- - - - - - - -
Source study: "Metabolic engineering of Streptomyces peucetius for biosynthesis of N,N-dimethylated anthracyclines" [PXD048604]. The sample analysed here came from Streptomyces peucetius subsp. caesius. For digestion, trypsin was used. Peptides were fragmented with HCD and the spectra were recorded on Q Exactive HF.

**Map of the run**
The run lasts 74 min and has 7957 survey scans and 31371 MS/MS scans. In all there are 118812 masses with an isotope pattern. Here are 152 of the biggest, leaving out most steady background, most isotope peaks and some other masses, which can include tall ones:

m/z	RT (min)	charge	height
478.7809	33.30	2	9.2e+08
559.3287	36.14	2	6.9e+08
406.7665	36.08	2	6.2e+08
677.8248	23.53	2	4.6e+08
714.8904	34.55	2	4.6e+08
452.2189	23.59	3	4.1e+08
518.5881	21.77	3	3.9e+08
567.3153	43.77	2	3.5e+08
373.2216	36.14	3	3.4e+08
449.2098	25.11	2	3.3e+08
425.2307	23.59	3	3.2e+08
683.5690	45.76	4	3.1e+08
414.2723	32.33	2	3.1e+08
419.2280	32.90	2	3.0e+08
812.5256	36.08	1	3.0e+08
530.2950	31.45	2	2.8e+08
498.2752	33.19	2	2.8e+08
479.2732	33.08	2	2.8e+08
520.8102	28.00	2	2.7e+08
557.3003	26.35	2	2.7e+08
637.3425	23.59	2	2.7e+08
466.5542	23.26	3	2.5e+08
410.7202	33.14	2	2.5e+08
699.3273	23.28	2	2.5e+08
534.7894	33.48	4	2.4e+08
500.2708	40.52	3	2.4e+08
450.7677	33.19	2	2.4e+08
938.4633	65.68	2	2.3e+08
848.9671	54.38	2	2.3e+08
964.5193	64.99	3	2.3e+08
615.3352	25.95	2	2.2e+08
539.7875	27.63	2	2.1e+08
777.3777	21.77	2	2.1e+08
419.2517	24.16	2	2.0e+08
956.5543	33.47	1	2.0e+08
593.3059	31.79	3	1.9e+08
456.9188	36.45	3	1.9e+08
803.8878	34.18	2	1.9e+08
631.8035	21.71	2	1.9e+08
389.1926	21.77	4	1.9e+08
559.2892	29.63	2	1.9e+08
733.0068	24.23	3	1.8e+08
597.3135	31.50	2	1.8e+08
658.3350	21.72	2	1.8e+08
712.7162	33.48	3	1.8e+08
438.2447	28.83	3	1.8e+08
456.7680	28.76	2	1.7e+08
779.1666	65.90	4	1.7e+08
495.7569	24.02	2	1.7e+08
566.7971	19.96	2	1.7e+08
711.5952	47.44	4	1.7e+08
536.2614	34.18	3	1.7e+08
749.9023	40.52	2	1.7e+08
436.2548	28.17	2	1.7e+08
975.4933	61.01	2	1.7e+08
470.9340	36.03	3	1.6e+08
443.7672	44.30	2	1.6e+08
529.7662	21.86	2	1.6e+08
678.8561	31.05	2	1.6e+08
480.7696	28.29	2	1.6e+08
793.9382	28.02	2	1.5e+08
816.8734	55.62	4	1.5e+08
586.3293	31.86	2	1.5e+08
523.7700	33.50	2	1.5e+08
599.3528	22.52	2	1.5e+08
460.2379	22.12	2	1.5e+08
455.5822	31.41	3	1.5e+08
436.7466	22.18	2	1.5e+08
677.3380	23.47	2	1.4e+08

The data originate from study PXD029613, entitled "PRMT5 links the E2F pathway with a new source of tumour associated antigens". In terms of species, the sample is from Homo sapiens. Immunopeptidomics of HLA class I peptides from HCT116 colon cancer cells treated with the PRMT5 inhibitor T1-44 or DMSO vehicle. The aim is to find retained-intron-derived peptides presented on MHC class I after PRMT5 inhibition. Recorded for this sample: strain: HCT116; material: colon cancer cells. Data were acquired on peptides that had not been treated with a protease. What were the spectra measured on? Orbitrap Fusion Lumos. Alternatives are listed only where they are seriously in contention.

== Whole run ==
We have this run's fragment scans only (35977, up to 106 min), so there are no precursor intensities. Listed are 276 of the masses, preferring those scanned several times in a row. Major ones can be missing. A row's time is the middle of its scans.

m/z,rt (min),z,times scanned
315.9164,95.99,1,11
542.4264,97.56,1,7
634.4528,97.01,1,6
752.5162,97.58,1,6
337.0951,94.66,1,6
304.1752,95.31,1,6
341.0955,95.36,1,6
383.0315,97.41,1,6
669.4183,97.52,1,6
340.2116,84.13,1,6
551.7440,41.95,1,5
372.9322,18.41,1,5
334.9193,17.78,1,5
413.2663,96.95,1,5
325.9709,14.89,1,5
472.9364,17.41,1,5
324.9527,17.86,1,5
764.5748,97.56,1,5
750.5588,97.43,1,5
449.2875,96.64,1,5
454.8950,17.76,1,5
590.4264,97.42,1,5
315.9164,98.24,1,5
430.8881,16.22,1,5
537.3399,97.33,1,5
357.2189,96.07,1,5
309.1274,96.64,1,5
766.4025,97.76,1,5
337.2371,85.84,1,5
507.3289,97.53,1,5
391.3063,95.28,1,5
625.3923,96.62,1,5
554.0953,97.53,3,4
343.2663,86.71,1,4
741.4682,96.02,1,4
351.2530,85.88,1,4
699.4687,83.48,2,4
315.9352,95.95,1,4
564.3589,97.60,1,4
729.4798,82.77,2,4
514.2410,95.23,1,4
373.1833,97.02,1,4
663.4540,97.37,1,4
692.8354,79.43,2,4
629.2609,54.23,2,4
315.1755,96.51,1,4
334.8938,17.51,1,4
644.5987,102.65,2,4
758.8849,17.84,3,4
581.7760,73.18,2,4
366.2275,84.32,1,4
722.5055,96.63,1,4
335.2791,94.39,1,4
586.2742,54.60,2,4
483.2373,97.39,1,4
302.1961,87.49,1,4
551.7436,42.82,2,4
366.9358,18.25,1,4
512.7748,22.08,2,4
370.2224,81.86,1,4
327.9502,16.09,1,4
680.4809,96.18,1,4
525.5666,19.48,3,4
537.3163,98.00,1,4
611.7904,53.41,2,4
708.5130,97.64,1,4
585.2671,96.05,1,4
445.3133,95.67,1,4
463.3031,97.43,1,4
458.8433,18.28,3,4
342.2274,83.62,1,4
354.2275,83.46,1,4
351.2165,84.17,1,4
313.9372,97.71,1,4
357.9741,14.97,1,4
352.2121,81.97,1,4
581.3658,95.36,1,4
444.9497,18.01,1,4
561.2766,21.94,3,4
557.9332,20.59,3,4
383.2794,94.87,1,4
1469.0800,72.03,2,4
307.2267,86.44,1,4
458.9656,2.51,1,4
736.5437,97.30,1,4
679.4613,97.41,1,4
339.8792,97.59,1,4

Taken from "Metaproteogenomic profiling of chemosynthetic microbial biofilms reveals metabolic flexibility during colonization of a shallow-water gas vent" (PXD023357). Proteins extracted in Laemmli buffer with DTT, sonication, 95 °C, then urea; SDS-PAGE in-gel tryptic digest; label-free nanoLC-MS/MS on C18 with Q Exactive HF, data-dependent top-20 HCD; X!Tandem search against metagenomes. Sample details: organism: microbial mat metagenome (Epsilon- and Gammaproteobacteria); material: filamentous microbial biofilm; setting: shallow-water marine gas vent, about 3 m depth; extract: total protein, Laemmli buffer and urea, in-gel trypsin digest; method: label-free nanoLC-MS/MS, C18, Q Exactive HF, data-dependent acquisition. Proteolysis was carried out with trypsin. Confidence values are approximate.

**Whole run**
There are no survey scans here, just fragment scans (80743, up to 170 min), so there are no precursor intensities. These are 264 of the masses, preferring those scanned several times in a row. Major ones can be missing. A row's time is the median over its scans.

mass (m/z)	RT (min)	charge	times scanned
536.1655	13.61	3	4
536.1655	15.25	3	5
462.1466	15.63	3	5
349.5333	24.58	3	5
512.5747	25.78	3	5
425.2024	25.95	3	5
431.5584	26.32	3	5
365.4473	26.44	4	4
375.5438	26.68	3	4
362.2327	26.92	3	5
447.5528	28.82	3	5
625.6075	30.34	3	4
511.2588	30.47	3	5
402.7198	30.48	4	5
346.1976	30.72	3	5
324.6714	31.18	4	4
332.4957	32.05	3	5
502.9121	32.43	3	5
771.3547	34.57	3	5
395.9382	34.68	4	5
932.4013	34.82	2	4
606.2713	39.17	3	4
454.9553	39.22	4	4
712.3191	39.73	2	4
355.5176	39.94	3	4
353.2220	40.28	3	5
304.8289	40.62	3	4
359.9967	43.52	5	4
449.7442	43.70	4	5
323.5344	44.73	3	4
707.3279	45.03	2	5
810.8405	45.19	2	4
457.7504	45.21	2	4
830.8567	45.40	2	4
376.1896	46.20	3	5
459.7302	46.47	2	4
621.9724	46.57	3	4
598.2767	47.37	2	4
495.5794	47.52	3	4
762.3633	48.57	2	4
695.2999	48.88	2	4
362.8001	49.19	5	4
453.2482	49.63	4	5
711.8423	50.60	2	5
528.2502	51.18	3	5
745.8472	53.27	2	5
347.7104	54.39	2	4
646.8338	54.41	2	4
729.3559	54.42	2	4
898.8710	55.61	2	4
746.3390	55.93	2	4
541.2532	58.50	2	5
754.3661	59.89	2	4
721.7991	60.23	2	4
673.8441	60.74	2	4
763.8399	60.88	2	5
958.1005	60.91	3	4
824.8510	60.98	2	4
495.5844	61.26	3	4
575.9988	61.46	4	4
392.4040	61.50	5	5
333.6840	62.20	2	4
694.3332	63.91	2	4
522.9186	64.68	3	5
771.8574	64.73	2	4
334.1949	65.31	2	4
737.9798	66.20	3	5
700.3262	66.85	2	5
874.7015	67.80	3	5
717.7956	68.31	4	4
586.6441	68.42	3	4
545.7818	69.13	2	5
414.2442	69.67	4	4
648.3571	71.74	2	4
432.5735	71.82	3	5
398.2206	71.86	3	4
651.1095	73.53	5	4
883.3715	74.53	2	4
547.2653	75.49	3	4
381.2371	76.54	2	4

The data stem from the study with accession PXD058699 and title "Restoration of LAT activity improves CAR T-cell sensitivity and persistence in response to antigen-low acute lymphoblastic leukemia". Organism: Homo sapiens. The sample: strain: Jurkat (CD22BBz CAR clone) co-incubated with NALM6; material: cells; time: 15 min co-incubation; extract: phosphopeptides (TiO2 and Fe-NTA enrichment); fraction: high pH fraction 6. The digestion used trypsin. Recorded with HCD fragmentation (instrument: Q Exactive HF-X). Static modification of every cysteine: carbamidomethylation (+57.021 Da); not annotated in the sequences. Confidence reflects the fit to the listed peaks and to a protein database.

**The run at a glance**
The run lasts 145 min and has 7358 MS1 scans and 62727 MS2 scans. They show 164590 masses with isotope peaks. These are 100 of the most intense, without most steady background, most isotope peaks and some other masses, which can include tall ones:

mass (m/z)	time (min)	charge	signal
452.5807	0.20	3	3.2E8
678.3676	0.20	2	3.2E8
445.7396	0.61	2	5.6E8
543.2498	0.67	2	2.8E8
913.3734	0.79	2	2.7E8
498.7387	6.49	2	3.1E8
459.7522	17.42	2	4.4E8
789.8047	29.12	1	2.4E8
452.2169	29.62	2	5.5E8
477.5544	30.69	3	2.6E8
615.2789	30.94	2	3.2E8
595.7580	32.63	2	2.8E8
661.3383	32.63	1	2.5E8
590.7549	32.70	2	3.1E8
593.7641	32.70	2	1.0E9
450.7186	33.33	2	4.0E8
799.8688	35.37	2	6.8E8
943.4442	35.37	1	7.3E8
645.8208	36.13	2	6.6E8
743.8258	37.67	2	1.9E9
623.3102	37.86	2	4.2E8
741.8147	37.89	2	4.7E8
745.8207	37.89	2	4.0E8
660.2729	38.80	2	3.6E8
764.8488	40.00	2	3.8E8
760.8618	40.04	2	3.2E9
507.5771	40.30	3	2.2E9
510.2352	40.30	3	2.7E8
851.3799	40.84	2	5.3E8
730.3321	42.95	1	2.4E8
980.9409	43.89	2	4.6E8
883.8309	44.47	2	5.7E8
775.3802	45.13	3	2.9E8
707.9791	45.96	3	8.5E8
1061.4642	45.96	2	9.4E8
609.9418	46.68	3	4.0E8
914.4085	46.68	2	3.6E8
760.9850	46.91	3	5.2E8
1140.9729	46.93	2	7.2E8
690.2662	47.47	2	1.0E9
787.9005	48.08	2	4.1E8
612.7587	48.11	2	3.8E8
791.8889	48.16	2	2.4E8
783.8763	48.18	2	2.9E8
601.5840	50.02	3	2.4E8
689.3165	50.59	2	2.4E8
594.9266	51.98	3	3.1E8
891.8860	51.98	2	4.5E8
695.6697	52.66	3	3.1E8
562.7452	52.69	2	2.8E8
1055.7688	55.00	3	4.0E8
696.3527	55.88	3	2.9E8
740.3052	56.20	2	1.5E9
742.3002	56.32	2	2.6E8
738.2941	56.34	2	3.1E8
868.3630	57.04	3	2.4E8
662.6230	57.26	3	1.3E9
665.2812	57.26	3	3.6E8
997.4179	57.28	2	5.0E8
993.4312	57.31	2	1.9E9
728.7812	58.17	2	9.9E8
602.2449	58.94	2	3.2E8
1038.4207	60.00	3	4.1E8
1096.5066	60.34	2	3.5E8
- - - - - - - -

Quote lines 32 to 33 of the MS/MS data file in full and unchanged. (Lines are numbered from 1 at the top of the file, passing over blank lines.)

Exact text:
938.4633	65.68	2	2.3e+08
848.9671	54.38	2	2.3e+08